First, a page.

Radiographic Testing

Radiographic testing

Industrial radiography is used for a variety of applications but is commonly performed using two different sources of radiation, X-Ray and Gamma ray sources. The choice of radiation sources and their strength depends on a variety of factors including size of the component and the material thickness. Within the broad group of X-Ray and Gamma ray sources are a variety of camera choices with varying radiation strengths.

Super Quality Services X-Ray capabilities run the gamut from 10 MeV units utilized to radiograph extremely large and thick castings and forgings, to portable X-Ray cameras used for field weld applications and thin wall material inspection.Gamma sources Iridium (Ir192) used for a variety of weld inspections and Cobalt (Co 60) inspections for thick component testing.

In radiography, the process to produce an image is quite different. The camera is actually a radiation source and it operates quite differently than a photographic camera. The film is not placed inside the camera but instead is placed on the opposite side of the object being imaged.

The radiation is not reflected to the film, but rather passes through the object and then strikes the film. The image on the film is dependent upon how much of the radiation makes it through the object and to the film. Some materials like bone and metal stop more of the radiation from passing through than do materials like flesh and plastic. In NDT, radiography is one of the most important and widely used methods. Radiographic testing (RT) offers a number of advantages over other NDT methods, however, one of its major disadvantages is the health risk associated with the radiation.Both X-rays and gamma rays are electromagnetic waves and on the electromagnetic spectrum they occupy frequency ranges that are higher than ultraviolet radiation. In terms of frequency, gamma rays generally have higher frequencies than X-rays.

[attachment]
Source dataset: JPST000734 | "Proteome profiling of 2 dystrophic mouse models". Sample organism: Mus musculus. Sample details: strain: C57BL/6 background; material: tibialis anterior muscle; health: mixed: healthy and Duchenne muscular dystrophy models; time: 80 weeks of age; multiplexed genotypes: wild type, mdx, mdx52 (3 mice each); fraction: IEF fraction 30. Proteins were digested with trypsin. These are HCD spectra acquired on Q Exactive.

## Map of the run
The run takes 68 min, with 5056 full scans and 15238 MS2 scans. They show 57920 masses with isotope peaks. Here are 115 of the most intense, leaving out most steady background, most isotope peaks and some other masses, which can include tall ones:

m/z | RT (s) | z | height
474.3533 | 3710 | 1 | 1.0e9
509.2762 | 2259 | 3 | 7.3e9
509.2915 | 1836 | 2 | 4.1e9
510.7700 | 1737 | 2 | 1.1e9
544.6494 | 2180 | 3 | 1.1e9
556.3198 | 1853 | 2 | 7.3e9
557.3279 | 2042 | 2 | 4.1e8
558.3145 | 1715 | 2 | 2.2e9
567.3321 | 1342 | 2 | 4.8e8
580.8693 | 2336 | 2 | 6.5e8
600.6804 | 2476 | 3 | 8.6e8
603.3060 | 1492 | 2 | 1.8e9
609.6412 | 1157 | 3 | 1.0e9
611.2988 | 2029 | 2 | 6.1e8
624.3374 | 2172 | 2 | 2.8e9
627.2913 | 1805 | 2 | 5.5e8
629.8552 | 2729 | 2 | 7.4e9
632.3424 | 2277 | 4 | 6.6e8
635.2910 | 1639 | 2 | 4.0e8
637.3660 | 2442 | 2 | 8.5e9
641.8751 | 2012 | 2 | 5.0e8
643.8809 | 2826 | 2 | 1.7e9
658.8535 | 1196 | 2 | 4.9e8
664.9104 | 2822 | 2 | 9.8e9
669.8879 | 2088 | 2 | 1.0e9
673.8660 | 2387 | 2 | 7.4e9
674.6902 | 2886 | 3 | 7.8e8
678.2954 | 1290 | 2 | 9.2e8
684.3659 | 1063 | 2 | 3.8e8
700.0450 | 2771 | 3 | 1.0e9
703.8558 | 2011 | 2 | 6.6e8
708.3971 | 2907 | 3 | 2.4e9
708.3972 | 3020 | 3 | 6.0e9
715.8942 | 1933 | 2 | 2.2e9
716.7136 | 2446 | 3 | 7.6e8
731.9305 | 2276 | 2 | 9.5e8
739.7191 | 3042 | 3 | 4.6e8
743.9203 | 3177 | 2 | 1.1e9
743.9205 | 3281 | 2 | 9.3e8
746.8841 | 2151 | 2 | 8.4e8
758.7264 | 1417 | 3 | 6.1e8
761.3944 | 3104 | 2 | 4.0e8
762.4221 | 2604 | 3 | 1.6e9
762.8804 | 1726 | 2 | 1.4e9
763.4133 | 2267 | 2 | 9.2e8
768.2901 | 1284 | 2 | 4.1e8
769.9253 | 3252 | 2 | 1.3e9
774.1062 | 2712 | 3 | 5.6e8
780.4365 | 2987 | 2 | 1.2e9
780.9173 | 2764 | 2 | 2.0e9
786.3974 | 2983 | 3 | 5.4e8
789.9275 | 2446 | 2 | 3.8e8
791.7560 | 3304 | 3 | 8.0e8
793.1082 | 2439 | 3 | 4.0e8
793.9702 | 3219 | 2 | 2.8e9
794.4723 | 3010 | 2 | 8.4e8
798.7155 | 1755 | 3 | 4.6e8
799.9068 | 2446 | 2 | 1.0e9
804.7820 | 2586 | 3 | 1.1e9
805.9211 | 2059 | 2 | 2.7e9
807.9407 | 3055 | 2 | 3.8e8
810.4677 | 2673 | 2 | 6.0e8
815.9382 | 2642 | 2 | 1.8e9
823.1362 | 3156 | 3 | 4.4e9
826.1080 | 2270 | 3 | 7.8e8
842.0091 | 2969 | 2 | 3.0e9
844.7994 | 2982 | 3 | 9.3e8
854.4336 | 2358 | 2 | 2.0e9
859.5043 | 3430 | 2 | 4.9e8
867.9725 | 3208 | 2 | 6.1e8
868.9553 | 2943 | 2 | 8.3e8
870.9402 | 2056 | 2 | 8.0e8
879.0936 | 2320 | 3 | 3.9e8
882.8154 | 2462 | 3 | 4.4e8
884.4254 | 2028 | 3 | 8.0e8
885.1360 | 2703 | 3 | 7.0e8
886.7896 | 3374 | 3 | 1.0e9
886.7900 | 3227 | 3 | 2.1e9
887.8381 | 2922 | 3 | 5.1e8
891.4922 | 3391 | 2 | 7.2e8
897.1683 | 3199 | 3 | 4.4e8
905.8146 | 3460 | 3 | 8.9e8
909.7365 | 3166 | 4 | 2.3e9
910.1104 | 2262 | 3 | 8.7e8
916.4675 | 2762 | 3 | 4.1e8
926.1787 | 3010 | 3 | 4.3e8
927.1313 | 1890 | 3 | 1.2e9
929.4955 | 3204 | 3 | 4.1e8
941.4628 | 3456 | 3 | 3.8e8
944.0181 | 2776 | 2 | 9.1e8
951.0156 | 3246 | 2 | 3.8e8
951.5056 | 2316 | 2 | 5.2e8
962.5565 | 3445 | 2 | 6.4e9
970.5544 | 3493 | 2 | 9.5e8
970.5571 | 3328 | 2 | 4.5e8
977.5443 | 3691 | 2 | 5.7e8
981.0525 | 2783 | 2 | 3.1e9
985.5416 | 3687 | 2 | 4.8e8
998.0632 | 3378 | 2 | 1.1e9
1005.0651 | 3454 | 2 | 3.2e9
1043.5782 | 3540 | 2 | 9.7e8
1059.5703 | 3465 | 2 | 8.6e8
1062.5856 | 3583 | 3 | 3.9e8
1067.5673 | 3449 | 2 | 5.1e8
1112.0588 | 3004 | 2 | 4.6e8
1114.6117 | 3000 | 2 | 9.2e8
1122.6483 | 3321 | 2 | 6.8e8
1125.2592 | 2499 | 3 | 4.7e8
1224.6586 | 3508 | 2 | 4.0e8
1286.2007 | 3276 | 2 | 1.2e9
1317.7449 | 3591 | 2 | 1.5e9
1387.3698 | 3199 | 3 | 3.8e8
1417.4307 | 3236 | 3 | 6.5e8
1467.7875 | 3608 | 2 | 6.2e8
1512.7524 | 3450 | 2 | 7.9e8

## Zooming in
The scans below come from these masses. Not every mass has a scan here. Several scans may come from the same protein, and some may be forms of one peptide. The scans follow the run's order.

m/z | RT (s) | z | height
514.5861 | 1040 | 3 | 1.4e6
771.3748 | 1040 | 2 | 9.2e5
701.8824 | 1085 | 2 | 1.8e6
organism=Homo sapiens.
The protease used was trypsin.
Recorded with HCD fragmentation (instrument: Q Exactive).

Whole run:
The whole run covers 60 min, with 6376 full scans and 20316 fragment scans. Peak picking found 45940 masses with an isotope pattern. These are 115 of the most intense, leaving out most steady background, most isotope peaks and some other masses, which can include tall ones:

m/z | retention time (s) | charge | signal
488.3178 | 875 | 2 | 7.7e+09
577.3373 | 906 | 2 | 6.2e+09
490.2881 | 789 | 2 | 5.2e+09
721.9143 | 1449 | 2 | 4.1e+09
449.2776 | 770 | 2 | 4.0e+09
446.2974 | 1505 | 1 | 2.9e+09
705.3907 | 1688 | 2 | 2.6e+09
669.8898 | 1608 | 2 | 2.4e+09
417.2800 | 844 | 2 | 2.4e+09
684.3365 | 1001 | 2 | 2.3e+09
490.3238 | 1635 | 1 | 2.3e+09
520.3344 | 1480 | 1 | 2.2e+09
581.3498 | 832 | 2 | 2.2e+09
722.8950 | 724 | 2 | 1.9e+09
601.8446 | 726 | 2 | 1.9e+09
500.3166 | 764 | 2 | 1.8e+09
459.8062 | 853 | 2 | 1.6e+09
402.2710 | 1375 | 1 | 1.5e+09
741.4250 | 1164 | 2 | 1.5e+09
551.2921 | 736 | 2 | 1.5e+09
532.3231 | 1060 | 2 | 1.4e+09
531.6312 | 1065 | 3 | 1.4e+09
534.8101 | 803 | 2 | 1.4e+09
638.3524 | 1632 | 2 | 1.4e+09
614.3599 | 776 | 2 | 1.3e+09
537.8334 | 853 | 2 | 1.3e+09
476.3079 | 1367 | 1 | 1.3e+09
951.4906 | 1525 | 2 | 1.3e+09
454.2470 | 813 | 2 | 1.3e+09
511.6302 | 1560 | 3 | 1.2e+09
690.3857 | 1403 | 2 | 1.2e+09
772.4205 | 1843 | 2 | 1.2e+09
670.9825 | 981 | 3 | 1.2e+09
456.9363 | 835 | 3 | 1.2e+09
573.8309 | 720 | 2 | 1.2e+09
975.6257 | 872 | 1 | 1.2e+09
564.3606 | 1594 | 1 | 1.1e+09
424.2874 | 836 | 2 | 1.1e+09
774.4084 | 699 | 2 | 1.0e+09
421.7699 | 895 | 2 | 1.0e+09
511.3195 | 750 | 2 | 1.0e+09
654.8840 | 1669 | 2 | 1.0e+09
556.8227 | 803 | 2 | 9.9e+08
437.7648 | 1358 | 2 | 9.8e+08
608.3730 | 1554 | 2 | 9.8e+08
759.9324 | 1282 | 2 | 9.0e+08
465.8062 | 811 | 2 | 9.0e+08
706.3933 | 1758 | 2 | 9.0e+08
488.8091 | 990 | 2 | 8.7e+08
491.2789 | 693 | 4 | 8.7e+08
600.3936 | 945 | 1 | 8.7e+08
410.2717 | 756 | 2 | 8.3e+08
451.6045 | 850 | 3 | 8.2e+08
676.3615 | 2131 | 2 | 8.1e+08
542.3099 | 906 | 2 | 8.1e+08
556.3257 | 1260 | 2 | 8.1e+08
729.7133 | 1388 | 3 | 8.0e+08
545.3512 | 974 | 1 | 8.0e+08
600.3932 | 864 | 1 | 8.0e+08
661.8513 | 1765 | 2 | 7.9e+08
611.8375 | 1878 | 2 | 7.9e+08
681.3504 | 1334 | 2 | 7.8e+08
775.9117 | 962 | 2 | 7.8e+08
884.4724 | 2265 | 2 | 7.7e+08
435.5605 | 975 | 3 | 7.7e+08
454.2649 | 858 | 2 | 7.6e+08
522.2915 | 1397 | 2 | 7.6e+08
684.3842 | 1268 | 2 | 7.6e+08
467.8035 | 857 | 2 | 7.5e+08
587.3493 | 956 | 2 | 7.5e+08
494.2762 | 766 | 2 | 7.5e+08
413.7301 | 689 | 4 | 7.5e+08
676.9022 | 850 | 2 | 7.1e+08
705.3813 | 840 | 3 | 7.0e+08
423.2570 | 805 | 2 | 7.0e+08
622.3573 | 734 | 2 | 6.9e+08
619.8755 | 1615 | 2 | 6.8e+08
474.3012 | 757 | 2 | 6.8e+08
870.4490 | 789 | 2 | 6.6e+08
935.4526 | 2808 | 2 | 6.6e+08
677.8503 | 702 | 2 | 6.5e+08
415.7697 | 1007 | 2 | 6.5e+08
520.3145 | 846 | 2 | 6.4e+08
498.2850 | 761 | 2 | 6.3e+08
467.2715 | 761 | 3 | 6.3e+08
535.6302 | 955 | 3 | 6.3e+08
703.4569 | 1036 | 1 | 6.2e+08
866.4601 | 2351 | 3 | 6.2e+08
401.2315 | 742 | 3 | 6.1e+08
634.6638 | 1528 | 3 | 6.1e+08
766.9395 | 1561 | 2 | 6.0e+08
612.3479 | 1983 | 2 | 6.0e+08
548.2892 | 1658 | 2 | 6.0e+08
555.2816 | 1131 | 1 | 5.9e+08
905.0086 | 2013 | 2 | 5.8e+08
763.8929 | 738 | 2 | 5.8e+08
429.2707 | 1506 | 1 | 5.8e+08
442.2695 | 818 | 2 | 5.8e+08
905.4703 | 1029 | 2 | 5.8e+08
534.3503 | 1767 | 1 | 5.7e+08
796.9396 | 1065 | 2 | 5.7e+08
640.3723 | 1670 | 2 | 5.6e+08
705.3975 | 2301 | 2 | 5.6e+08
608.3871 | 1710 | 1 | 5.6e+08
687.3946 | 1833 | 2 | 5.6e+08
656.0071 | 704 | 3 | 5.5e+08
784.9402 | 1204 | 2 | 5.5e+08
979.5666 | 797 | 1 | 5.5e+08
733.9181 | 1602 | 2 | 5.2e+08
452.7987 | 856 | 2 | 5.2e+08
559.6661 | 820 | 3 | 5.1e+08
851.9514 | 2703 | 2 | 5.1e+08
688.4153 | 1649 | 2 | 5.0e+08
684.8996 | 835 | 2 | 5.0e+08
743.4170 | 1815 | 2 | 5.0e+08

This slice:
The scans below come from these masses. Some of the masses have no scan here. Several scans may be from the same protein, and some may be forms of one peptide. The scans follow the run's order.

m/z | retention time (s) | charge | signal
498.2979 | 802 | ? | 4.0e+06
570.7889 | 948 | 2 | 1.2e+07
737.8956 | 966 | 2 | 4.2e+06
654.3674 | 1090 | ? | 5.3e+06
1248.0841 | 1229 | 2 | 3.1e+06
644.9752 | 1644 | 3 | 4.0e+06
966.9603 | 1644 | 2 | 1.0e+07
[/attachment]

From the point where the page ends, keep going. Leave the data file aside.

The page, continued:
Radiographic testing
Radiographic testing

The major difference between X-rays and gamma rays is the origin where X-rays are usually artificially produced using an X-ray generator and gamma radiation is the product of radioactive materials.
Radiographic testing (RT) is method of inspecting materials for hidden flaws by using the ability of short wavelength electromagnetic radiation (high energy photons) to penetrate various materials.
The intensity of the radiation that penetrates and passes through the material is either captured by a radiation sensitive film (Film Radiography) or by a planer array of radiation sensitive sensors (Real-time Radiography). Film radiography is the oldest approach, yet it is still the most widely used in NDT.In radiographic testing, the part to be inspected is placed between the radiation source and a piece of radiation sensitive film.

Types of Radiation Sources

Radiation sources used in Industrial radiography

  • An X- ray machine
  • A radioactive source
    • Ir-192,
    • Co-60,
    • Cs-137